Trial over Thanksgiving Day standoff ends with conviction for Denver man

The Sky-Hi News is reporting that a Grand County jury has found Brian Wilson guilty on all 24 charges stemming from a 2008 Thanksgiving Day standoff with police in Winter Park.  He has now been convicted on 5 counts of attempted murder with deliberate indifference, 6 counts of felony menacing, 2 counts of obstructing police, 3 counts of prohibited use of a weapon, obstructing a highway, driving under the influence and DUI per se.  More significantly, Wilson was convicted on 5 counts of committing a crime of violence, which will enhance the penalties for the attempted murder charges.

Wilson, 53, of Denver, faces 16 – 24 years in prison on each attempted murder count.

Wilson did not hire an attorney from

Arapahoe jury convicts sex offender | Denver Criminal Defense Attorney

The Denver Post is reporting that Steven Matthew Cook, 42, was convicted last week on 28 counts of sexual exploitation, sex assault, indecent exposure and other charges involving minors.  The incidents took place in Arapahoe County between October 1, 1999 and March 13, 2004 with victims younger than 15. 

Cook was previously convicted and sentenced to 10 years to life in prison in 2006.  An appeals court, however, reversed the original conviction and ordered a new trial, ruling that certain testimony should not have been allowed.

Sentencing is scheduled for August 13, 2010.

Cook did not hire an attorney from

Love triangle ends in murder conviction | Denver Criminal Defense Attorney

The Denver Post is reporting that Norberto Abundez of Ft. Lupton was convicted on Tuesday for the murder of his cousin, Jesus Abundez-Plige.  At the time of the murder, Abundez suspected that his wife and cousin were engaged in a romantic relationship.

Abundez had a previous confrontation with is cousin, and a protective order was issued. That order did not keep Abundez from shooting his cousin in the head at his Platteville home in 2008.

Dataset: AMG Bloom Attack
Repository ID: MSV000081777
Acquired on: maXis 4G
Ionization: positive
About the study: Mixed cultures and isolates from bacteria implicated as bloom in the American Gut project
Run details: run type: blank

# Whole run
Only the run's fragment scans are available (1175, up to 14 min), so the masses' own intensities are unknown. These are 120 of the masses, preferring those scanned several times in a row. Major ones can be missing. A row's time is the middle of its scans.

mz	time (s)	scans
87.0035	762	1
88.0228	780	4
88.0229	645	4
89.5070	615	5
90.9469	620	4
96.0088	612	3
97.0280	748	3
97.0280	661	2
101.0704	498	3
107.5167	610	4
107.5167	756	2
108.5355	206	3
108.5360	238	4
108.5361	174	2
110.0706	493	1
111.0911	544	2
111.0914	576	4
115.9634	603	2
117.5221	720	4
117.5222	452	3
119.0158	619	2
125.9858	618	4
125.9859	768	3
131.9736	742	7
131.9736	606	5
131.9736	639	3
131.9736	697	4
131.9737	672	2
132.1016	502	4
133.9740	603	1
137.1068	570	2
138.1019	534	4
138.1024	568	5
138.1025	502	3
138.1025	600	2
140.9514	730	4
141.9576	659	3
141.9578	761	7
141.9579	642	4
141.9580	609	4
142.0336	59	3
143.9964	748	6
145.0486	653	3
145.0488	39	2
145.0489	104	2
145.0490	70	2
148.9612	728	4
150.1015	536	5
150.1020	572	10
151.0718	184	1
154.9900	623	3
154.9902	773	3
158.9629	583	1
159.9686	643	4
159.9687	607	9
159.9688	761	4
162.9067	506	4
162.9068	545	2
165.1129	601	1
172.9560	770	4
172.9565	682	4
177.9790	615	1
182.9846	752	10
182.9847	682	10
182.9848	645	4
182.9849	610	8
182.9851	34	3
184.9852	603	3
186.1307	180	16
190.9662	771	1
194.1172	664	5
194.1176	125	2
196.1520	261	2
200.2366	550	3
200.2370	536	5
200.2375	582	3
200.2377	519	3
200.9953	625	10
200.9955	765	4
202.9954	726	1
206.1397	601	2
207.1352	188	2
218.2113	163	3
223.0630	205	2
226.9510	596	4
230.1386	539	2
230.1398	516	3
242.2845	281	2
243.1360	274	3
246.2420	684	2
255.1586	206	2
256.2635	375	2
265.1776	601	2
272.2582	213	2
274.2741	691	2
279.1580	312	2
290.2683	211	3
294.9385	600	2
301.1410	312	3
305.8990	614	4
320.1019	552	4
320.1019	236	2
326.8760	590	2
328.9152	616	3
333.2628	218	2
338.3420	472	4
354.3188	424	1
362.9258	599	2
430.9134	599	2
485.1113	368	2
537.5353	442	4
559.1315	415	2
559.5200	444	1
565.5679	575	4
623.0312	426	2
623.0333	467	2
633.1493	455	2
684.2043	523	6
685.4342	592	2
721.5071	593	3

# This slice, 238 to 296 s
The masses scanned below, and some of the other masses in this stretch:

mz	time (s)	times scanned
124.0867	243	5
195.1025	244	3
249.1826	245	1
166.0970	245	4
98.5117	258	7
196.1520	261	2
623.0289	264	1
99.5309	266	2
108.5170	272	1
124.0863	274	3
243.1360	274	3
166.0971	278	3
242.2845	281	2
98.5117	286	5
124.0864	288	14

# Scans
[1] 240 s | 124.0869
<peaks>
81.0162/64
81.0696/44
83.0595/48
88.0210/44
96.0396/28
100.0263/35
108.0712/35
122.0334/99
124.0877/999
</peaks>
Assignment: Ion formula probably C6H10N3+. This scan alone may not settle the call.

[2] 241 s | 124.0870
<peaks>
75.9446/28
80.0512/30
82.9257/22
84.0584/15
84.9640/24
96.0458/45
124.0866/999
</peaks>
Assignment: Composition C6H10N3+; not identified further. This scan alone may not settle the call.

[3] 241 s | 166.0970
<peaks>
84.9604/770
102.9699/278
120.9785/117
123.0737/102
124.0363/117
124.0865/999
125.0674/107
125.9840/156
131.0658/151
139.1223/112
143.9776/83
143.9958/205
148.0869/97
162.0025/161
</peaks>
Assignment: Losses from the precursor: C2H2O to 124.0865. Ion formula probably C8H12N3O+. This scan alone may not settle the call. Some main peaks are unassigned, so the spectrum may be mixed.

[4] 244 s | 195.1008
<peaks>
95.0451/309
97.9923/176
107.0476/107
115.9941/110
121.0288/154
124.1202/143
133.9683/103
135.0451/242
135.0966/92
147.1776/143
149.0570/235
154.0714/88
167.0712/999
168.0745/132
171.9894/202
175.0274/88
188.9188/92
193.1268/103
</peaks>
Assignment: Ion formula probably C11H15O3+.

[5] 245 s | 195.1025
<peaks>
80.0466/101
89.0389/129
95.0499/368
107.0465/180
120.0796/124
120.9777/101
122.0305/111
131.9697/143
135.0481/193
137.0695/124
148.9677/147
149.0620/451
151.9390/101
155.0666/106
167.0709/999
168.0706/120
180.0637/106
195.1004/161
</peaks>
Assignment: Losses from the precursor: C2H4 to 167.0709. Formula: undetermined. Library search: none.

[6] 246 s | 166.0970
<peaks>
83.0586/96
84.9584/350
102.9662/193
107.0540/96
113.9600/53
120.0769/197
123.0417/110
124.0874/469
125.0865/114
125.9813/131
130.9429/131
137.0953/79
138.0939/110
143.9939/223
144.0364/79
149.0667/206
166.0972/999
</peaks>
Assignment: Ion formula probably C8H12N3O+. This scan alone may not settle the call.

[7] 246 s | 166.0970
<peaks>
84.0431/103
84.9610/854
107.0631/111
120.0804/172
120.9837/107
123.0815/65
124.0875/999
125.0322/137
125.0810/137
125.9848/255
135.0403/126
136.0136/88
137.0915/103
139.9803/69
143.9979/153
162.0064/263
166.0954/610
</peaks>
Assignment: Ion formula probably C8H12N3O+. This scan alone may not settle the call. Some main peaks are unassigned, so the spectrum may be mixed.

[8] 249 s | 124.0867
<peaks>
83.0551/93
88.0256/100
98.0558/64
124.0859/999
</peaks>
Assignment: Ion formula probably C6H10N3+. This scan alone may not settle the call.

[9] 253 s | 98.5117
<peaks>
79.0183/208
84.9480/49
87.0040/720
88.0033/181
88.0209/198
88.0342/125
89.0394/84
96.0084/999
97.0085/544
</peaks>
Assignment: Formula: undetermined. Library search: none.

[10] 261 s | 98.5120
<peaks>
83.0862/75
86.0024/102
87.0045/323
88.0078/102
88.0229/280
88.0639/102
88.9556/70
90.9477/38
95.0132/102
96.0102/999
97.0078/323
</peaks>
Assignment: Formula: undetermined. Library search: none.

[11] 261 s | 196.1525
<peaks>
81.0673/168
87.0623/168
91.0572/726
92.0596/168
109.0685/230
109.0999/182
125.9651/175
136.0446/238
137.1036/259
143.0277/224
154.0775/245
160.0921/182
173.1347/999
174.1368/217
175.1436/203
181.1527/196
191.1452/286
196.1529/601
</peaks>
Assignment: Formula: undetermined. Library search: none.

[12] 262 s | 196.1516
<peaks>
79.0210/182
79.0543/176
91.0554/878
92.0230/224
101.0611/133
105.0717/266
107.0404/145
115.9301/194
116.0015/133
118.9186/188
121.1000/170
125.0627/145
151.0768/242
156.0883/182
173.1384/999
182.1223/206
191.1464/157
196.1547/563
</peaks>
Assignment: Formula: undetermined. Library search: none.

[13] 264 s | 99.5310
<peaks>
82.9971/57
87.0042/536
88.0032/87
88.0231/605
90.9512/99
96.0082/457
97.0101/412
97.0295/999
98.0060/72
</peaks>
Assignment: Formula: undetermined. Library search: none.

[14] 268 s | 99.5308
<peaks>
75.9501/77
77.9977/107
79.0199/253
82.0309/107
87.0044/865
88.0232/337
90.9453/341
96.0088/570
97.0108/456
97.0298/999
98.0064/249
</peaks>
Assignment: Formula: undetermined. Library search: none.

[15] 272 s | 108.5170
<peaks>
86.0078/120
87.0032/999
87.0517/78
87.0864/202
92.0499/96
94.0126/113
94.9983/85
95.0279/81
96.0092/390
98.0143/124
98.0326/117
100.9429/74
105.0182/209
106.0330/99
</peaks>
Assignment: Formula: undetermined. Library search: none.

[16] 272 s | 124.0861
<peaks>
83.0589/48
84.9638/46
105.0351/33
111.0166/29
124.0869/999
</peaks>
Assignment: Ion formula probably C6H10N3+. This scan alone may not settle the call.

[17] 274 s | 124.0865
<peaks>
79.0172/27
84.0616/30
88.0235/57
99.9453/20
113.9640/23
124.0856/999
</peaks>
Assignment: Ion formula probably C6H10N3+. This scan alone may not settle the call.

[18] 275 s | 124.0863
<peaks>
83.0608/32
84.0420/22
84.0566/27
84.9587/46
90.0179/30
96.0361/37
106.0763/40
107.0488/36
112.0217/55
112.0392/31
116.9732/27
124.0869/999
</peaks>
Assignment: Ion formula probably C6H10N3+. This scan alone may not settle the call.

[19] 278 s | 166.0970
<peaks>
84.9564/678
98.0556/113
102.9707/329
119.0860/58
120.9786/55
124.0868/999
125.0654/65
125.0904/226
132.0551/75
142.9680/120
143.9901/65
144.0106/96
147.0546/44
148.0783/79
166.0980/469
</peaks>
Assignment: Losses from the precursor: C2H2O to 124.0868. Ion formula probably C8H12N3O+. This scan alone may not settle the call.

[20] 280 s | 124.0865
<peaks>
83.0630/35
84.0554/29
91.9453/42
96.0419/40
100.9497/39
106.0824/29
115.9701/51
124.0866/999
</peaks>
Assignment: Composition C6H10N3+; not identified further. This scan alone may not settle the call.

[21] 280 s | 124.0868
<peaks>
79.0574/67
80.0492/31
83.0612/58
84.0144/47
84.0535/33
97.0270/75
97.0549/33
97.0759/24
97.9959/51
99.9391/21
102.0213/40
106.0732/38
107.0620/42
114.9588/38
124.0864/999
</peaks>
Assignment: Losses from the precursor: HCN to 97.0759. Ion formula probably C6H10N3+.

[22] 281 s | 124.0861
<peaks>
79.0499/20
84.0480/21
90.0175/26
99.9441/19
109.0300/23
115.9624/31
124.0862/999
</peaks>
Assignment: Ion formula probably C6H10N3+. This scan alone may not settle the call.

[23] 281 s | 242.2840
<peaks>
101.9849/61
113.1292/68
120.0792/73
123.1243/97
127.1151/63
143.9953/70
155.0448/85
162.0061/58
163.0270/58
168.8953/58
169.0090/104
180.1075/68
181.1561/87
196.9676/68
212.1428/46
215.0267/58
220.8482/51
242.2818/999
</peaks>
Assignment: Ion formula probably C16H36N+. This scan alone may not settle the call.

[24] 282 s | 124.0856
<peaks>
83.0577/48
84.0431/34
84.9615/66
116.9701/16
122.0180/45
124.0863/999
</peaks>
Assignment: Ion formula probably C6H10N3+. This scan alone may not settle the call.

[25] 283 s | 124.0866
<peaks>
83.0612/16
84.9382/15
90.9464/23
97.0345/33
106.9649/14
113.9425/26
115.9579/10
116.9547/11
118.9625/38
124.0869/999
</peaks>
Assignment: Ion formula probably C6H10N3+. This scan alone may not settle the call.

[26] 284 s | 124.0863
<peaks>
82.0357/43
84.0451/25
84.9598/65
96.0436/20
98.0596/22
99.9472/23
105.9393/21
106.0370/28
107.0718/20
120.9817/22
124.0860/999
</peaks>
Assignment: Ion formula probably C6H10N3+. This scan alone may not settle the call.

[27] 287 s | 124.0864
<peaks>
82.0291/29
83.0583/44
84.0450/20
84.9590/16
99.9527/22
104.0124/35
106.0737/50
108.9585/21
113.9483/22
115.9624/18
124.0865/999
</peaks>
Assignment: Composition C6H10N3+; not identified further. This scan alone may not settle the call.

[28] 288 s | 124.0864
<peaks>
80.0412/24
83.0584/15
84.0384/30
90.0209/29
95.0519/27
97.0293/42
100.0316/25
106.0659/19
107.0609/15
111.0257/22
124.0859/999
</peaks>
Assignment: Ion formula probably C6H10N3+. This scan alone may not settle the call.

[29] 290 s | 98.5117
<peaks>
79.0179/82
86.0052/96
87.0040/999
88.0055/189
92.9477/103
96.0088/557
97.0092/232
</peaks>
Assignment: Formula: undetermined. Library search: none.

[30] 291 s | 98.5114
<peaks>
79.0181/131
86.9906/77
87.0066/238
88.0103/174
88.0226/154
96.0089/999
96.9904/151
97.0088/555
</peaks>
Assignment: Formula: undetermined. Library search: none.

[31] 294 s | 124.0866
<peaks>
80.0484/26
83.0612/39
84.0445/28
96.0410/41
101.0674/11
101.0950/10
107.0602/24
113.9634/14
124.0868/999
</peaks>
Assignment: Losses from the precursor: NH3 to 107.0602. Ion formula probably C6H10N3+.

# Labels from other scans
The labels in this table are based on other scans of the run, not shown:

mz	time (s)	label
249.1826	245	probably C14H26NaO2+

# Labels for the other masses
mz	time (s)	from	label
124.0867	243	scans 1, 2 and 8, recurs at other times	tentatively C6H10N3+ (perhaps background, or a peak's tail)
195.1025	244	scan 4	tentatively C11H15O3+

Abundez was sentenced to life in prison without parole.

Abundez did not hire an attorney from

Suspected murderer receives 5 years on unrelated firearms charge | Denver Criminal Defense Attorney

The Denver Post is reporting that on March 11, 2010, Shun Lamar Birch was sentenced to 5 years in the Bureau of Prisons, by United States District Court Judge Wiley Y. Daniel. This case stemmed from a firearms charge alleging that Birch, a convicted felon, was illegally in possession of two guns. The weapons were found at his Aurora residence.

Birch is also charged with the December 2006 murder of Kalonniann Clark, a prosecution witness in an unrelated case.  That case is currently set for trial in state district court.

Birch did not hire an attorney from

Parole | Denver Criminal Defense Attorney

Parole is not probation

Parole is the supervised release of a prisoner before the completion of their prison sentence.  Parole should not be confused with probation.  A person placed on parole serves the remainder of a sentence outside of prison, whereas probation is given instead of a prison sentence. 

Nonetheless, many of the conditions of parole mimic those of traditional probation.  A parolee will be required to report to a parole officer, maintain steady employment, avoid drugs and alcohol, or any other conditions required by the state.

Violations of parole conditions may result in revocation of parole status.  This means that a parolee will be ordered back to prison to serve the remainder of the sentence behind bars.

There is no parole in the federal system

A prisoner must serve the entire length of any federal sentence imposed, minus any “good-time” received by the Bureau of Prisons.  After a sentence is completed, a prisoner will be placed on supervised release for a period of time. 

Supervised release is not probation or parole; however, the judge will impose specific conditions of supervised release that are similar to probation and parole.

Violations of supervised release are treated as new offenses.

What is a writ of habeas corpus? | Denver Criminal Defense Attorney

Habeas corpus is a method for a defendant to challenge the legality of confinement.

“Habeas corpus” literally means “you shall have the body,” and that is exactly what happens when this writ is requested.  The judge orders the warden of a prison or jail to produce a defendant to the court with proof of authority.  The judge will then determine whether the confinement is legal.